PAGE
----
The knee prosthesis of the invention may be placed in either one or both femoral-tibial condyle pairs, as may be required for a given patient. In a duo-condylar prosthesis, which will usually be preferred, it'is desirable that the two femoral condyle components be interconnected by a crossbar extending between them and curved in the transverse direction to match the anatom ical shape of the anterior intercondylar notch, the crossbar holding the spacing and a parallel relationship between the two femoral members. 'I'I'he femoralcomponent of a duo-condyler prosthesisis preferably of one-piece construction and symmetrical so that it can be installed in either the right or left knee joint. Similarly, the tibial component for both the internal and external condyles of both left and right joints may be identical; in other words, only one'form of tibialcomponent need be provided, and two identical pieces used in a duo-condylar prosthesis.

Although various materials may be used for the pros thesis, the preferred materials are Type 3l6-L Stainless Steel or surgical cobalt-chrome alloy for the femoral component and a high-molecular weight polyethylene or other appropriate high-molecular weight plastic for the tibial component. The femoral component should have a highly-polished surface to reduce friction to a minimum and provide minimum wear and thus long useful life.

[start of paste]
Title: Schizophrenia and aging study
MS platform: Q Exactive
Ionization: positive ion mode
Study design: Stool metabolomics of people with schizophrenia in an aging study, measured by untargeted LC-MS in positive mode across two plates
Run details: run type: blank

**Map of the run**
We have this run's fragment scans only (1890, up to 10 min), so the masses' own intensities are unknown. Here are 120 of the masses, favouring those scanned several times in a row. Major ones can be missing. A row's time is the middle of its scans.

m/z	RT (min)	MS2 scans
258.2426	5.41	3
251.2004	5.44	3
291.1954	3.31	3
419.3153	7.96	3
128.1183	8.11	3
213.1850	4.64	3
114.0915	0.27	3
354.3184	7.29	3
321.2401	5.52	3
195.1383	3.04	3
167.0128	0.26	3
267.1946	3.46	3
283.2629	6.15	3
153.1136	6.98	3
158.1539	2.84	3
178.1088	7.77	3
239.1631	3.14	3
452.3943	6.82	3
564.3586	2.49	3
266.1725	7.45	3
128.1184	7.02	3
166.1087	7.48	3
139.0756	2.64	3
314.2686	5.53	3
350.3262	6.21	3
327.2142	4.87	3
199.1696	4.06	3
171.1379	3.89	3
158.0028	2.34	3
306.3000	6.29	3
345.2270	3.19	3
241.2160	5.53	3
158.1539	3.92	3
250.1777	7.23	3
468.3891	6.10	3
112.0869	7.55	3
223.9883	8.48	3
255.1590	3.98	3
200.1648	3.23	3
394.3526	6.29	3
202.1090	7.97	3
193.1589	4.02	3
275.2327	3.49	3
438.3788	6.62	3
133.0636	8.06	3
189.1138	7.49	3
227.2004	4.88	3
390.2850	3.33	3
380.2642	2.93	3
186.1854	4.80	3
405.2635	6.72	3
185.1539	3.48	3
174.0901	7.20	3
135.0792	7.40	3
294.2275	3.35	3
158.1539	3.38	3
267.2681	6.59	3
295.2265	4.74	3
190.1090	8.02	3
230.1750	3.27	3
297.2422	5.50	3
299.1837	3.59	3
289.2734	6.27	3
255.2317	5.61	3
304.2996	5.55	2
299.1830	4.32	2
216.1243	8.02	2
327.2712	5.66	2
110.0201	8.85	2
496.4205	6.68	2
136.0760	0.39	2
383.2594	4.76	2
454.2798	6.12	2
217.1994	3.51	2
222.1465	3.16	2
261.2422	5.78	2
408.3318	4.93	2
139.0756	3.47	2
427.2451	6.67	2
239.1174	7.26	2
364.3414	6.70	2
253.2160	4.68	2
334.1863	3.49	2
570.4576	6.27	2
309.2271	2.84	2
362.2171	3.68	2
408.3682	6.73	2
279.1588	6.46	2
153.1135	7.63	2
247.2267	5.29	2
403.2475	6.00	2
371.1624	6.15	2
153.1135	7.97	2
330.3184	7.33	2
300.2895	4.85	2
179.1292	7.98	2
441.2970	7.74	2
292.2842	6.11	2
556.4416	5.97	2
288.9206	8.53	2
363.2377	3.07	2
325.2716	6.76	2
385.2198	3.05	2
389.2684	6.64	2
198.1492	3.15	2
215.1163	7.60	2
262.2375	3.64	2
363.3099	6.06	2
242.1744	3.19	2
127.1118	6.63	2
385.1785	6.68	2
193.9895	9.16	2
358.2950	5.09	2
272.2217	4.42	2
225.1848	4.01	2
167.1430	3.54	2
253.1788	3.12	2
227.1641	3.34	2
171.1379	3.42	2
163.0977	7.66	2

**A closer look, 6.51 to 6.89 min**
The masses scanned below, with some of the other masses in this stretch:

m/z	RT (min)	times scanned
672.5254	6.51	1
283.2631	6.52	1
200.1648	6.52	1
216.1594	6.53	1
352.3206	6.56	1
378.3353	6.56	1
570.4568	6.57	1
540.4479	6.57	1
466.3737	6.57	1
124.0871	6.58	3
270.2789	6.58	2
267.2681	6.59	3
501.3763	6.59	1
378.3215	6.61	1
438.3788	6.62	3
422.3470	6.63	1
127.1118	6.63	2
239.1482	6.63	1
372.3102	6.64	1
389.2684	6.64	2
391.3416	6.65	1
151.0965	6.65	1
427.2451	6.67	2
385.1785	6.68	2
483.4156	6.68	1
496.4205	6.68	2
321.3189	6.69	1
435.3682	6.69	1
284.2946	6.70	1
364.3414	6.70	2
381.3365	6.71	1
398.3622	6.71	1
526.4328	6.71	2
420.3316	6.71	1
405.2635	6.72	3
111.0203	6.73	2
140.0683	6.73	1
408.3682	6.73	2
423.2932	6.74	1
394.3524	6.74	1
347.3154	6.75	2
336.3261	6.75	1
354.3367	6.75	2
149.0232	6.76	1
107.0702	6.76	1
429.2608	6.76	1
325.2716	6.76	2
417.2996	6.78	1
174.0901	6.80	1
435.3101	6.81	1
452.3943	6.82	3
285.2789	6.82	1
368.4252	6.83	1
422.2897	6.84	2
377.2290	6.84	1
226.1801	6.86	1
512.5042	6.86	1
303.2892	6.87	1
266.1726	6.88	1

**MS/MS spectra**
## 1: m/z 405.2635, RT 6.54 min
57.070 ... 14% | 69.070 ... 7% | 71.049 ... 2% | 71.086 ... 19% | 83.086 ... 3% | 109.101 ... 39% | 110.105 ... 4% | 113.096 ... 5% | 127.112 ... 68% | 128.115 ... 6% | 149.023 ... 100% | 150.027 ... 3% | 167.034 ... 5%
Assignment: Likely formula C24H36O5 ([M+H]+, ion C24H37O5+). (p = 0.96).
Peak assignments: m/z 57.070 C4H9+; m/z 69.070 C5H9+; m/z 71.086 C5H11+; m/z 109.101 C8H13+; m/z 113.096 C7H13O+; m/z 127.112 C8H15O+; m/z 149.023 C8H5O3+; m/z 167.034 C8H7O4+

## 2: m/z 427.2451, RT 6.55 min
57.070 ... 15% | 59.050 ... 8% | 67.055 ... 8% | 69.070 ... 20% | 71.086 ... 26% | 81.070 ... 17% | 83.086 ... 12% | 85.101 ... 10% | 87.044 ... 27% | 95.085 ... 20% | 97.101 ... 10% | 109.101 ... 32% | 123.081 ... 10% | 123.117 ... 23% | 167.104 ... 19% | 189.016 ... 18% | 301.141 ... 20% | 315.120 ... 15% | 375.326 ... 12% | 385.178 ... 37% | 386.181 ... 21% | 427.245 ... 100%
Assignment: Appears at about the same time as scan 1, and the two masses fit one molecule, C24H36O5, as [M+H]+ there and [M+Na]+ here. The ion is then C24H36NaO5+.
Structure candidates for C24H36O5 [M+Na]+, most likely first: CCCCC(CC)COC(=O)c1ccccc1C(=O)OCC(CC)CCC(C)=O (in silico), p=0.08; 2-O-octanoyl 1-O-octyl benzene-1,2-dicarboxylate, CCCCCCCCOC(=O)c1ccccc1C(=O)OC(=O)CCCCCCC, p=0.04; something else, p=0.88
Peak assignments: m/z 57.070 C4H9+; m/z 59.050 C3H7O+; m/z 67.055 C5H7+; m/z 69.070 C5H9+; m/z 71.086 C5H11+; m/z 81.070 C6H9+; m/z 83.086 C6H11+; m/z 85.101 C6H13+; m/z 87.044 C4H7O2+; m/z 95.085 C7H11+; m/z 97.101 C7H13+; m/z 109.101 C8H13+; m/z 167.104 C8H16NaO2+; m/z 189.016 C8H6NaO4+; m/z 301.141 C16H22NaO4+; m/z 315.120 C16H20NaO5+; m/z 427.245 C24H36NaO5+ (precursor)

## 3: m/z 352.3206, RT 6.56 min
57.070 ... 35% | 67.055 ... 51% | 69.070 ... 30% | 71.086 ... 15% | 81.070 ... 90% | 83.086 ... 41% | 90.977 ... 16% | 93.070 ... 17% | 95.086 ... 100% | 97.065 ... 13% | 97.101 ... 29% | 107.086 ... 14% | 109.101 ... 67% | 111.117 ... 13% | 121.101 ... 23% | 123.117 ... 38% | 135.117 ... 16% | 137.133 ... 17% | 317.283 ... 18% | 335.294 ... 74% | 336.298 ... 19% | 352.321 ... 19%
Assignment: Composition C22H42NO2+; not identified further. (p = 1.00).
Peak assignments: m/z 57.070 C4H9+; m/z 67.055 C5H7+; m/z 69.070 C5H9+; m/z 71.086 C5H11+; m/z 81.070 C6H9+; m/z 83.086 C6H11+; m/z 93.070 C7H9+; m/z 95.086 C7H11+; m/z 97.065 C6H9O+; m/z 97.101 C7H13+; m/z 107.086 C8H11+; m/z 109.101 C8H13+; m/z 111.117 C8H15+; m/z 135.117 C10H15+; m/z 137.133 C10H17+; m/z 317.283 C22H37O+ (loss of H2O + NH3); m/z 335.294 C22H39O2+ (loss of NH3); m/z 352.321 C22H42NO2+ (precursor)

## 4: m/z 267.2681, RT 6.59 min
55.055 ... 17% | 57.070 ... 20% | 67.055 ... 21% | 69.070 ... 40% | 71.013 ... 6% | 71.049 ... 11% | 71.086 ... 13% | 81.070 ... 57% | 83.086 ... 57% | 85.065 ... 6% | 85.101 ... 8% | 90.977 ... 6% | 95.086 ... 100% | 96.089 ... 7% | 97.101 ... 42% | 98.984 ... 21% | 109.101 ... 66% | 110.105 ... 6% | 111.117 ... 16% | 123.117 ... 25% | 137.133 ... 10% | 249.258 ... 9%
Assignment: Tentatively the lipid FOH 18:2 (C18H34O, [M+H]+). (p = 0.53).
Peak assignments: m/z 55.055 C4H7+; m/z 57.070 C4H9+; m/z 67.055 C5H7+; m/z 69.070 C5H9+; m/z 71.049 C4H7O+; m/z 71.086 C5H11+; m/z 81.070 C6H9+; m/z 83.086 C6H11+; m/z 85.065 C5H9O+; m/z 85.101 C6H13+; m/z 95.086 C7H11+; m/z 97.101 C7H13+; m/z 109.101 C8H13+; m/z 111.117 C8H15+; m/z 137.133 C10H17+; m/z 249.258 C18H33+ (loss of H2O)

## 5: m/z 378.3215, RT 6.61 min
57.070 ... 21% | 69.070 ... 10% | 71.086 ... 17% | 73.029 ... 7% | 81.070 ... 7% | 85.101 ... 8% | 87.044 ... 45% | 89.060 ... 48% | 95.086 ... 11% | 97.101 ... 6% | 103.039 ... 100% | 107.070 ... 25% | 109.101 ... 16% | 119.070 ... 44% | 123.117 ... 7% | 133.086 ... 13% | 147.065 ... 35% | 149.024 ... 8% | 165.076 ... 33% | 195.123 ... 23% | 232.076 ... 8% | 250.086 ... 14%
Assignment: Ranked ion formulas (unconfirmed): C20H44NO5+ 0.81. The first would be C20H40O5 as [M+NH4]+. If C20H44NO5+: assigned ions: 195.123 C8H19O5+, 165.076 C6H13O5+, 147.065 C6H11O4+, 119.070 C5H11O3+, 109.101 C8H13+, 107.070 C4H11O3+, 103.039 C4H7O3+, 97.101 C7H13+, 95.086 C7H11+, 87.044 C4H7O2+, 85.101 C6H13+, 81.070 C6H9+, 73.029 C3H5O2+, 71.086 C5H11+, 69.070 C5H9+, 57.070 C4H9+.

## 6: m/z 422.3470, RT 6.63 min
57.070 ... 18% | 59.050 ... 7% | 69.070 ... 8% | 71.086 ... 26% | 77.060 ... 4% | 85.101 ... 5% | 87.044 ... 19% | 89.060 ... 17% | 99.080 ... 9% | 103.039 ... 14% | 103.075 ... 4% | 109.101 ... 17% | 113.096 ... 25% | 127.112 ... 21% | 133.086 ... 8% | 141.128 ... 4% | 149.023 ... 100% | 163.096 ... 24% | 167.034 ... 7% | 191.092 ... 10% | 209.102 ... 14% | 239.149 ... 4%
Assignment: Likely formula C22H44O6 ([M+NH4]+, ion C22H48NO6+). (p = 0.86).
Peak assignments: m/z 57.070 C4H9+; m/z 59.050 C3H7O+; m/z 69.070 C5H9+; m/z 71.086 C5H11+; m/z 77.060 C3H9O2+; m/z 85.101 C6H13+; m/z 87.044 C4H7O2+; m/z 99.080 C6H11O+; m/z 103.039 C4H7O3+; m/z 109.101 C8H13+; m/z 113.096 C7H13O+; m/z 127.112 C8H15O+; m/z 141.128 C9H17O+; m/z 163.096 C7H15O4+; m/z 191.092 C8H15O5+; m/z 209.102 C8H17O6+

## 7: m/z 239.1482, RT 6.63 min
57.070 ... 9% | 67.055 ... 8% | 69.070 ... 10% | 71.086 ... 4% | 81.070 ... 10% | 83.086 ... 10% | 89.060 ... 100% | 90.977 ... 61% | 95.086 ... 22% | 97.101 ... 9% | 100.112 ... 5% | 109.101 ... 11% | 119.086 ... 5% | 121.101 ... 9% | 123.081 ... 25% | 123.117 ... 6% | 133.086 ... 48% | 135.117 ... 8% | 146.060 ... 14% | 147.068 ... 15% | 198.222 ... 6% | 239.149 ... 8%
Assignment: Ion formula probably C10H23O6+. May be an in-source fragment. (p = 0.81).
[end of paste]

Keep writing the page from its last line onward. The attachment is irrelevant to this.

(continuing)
A knee-joint prosthesis, in accordance with the invention, provides various significant advantages. For one thing, only the load-bearing surfaces of the joint are replaced, and the remainder of the joint is left intact. For example, the collateral and cruciate ligaments are not disturbed and afford retention of joint stability. There is a minimum of resection of the bone for placement of the prosthesis. Accordingly, in the event of failure of the prosthesis, which, though unlikely, is possible, there is still adequate bone available for another procedure. The areas of the load-bearing surfaces of the femoral and tibial components closely match those in either internal or external condyles of one knee joint in the case of a uni-condylar placement. (It is evident, of course, that various sizes of the components will be required to accommodate various sizes of joints for different patients.) The prosthesis components are securely fixed to the bones and are of strong, durable and long-wearing construction. The flatness in the anteriorposterior direction of the external or supporting surfaces of the tibial component pennits anatomical movement of the femur on the tibia while the curvatures and orientations of the curvatures of the components limit rotational and lateral laxity. The result is a prosthesis that closely duplicates natural function.